Vancouver has long been a Canadian capital of poetry.
George Bowering, Fred Wah, Evelyn Lau, Renée Sarojini Saklikar, Rachel Rose, and Brad Cran are just some of the wordsmiths who've given the city this reputation.
But few Vancouver residents are aware that one of North America's most famous beat poets, Allen Ginsberg, also played a role in Vancouver's emergence in this area.
In 1963, Ginsberg was invited to teach a three-week course in Vancouver after a 15-month journey across India with his partner, Peter Orlovsky, and some of his American friends.
That trip is the subject of a critically acclaimed 2008 book, A Blue Hand: The Tragicomic, Mind-Altering Odyssey of Allen Ginsberg, a Holy Fool, a Rebel Muse, a Dharma Bum, and His Prickly Bride in India.
Written by Deborah Baker, it reveals that Orlovsky wasn't happy about Ginsberg's decision to go to Vancouver.
"Peter had accused him of selling out; in accepting the invitation to Vancouver, he had broken his vow of never reading poetry for money," Baker wrote.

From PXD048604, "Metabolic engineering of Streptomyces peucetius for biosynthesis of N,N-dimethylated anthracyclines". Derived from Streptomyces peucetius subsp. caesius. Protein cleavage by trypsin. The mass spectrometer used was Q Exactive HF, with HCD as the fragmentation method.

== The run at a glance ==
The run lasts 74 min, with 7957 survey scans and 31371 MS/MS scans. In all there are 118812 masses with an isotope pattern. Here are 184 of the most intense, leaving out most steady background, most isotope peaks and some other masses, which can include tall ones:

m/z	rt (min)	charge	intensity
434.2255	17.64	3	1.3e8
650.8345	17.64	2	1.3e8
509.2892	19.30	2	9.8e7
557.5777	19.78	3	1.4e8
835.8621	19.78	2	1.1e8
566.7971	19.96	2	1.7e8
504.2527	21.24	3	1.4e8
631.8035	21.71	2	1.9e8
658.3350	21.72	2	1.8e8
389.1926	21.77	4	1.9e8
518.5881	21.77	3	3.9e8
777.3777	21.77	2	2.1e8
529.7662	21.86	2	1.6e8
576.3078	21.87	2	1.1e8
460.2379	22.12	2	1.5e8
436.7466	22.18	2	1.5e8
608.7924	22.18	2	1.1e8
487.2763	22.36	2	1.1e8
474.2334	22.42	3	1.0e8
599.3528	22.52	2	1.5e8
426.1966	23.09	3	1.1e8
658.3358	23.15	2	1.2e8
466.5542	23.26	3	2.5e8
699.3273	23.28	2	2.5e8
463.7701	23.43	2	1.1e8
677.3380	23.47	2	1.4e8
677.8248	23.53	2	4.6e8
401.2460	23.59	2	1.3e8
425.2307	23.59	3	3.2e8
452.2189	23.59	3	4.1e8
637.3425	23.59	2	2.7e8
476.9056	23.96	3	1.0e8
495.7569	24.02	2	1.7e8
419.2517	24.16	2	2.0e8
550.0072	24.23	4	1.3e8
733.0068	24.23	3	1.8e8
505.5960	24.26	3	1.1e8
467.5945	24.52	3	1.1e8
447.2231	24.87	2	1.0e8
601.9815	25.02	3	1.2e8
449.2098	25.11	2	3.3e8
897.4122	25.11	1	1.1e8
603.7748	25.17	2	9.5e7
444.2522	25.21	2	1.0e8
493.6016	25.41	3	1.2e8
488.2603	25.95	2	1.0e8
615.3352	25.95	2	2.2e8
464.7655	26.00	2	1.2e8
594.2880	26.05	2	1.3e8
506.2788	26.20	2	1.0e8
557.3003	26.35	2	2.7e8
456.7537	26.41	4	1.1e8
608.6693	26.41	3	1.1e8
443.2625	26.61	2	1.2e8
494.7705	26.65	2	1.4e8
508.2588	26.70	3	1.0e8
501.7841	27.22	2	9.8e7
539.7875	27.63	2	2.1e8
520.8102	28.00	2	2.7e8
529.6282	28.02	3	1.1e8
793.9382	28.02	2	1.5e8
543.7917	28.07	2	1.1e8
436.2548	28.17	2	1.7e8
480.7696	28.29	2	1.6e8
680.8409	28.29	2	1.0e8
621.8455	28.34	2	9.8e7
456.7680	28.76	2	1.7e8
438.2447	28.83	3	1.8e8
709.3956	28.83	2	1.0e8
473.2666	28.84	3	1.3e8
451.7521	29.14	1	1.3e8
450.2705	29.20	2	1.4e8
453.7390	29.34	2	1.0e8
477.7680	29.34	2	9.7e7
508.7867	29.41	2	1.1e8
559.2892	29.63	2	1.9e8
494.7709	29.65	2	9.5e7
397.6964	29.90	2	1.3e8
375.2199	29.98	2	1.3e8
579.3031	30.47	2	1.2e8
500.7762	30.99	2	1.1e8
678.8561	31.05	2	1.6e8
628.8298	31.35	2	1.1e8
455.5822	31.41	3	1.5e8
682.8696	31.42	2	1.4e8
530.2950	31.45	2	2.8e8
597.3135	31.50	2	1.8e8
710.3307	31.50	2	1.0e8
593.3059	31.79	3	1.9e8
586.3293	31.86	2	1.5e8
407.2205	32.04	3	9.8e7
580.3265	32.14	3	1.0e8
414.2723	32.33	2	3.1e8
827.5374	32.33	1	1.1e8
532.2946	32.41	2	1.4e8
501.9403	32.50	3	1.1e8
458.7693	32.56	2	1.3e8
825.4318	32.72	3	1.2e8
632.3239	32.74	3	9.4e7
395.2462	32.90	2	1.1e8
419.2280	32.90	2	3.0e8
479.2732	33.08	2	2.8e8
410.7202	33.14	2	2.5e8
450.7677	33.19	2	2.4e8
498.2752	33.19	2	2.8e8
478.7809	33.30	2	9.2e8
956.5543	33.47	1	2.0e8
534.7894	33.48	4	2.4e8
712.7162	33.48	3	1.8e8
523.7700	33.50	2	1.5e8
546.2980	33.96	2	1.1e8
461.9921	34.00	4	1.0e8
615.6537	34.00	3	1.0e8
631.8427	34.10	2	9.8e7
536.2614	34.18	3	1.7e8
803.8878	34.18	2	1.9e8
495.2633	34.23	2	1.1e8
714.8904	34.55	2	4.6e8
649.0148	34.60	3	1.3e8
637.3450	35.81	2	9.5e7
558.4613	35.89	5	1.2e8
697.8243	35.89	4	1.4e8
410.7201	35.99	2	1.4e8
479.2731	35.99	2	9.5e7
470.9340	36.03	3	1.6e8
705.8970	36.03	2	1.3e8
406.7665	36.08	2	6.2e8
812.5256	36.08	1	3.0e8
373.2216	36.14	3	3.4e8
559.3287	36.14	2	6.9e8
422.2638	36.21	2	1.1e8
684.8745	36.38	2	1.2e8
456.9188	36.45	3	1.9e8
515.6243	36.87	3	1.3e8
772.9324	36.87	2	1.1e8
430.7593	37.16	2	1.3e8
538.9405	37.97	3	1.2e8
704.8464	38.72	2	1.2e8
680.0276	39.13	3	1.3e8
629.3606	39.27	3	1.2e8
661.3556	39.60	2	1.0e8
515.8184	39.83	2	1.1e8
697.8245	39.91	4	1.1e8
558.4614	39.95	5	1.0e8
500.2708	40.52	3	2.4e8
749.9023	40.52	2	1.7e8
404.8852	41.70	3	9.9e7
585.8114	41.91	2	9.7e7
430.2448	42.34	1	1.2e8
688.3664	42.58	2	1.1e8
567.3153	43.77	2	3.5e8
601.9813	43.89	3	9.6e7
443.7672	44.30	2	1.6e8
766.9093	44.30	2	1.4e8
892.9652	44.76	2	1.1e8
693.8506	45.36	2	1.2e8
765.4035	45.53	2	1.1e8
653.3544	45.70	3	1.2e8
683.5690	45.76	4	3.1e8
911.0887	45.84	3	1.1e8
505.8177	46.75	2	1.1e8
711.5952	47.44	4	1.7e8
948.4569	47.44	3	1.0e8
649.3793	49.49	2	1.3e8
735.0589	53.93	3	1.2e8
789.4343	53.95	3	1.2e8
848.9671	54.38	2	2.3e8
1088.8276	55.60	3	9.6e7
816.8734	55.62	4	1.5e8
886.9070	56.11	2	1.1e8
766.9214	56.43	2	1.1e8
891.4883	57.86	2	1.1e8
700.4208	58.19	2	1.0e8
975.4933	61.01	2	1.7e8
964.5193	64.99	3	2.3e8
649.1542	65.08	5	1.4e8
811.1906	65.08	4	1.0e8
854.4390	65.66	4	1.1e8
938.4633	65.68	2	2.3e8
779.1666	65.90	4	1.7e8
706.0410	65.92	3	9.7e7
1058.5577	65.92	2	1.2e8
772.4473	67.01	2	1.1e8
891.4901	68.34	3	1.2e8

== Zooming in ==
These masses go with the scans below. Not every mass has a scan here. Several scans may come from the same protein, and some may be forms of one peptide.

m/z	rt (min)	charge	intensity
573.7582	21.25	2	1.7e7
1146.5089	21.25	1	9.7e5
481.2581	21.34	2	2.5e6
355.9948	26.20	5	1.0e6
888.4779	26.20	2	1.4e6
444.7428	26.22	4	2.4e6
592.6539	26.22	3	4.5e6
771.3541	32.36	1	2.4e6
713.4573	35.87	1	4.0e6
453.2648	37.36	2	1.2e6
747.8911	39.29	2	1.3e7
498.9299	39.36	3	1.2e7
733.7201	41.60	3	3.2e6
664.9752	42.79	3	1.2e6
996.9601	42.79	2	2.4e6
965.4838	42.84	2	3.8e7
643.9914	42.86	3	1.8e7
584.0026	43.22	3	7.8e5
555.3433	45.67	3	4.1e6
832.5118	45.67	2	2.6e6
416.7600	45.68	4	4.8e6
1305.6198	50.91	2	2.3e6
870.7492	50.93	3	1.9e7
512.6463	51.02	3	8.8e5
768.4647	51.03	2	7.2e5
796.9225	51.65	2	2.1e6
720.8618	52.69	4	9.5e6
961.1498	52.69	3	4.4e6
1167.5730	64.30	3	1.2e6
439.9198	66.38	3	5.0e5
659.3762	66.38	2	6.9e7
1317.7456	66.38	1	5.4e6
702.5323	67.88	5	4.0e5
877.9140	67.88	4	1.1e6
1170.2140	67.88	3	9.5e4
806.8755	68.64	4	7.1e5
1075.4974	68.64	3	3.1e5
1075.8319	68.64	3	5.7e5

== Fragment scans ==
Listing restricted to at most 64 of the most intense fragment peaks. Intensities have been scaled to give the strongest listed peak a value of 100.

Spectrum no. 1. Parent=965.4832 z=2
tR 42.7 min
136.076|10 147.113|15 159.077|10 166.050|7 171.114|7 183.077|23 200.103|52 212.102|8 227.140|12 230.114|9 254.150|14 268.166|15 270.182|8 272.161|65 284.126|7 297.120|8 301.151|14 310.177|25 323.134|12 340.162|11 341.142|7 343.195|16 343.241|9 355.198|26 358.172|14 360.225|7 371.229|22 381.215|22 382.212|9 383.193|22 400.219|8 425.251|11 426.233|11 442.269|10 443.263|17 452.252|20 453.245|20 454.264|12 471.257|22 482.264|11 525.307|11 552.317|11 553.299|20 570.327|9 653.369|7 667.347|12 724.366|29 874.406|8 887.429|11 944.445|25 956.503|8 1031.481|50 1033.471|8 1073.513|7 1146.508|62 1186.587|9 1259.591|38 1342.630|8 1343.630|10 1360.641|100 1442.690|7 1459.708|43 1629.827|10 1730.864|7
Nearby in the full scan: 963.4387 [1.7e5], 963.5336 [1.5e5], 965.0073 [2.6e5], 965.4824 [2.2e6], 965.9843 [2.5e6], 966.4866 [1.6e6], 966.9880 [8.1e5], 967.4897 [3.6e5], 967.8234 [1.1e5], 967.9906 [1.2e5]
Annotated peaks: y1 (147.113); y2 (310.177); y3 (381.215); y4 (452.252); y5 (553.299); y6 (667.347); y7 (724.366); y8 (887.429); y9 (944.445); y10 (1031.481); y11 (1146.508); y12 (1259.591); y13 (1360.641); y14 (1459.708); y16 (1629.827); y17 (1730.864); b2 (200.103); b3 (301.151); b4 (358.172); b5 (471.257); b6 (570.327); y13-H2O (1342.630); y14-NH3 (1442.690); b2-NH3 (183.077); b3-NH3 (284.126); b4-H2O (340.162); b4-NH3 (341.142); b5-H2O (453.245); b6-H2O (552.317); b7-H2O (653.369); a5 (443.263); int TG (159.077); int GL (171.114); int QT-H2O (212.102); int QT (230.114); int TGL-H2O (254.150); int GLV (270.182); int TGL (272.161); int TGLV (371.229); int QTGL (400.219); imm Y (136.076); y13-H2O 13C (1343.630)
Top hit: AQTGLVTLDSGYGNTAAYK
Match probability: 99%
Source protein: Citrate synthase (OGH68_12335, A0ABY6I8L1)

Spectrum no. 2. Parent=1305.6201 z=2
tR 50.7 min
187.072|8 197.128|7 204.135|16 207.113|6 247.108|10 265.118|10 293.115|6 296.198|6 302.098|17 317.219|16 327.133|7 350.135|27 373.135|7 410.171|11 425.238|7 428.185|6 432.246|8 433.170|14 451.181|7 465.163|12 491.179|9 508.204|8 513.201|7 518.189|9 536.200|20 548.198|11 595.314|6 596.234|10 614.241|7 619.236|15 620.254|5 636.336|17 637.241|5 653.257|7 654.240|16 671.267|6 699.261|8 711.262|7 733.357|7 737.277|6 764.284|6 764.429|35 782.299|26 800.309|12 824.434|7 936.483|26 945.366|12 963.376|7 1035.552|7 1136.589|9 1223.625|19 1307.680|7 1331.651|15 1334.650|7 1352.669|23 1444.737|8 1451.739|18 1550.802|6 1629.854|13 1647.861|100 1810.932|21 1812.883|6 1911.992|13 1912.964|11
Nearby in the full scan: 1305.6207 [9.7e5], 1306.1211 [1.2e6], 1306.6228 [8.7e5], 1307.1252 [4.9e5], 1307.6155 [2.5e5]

This evening, Baker will speak at SFU Woodward's about Ginsberg's spiritual and sometimes drug-fuelled search for wisdom as part of the Indian Summer Festival. (Disclosure: I'm moderating this event as a volunteer.)
There's another Vancouver connection to Ginsberg's trip to India.
While visiting Calcutta (now Kolkata), he became close friends with Ashok Fakir Sarkar, who toured him around the city and later to the town of Tarapith.
Sarkar was a multitalented writer, actor, musician, and documentary maker who moved to the United States in 1967. While living there, he hung out with Ginsberg, Alan Watts, and other philosophers.
In 1971, Sarkar moved to Vancouver, working for a while as the Georgia Straight advertising manager, as well as a translator and president of a film company. After a lengthy career at Pacific Press, Sarkar retired in 1991 and died in 2009.
There are many colourful anecdotes in Baker's book about Sarkar, who's referred to by his Bengali name "Asoke" in the book.
In fact, Baker described Sarkar as "Allen Ginsberg's guide to all things holy and Bengali", even taking him to the burning ghats.
"Fully stoned, they would sit and watch the stream of corpses arrive on charpoys bedecked with flowers, the pyres roaring around them," Baker wrote. "Tuesday night was [the Hindu goddess] Kali night. People would come to sing choral hymns to the goddess, passing the pipe."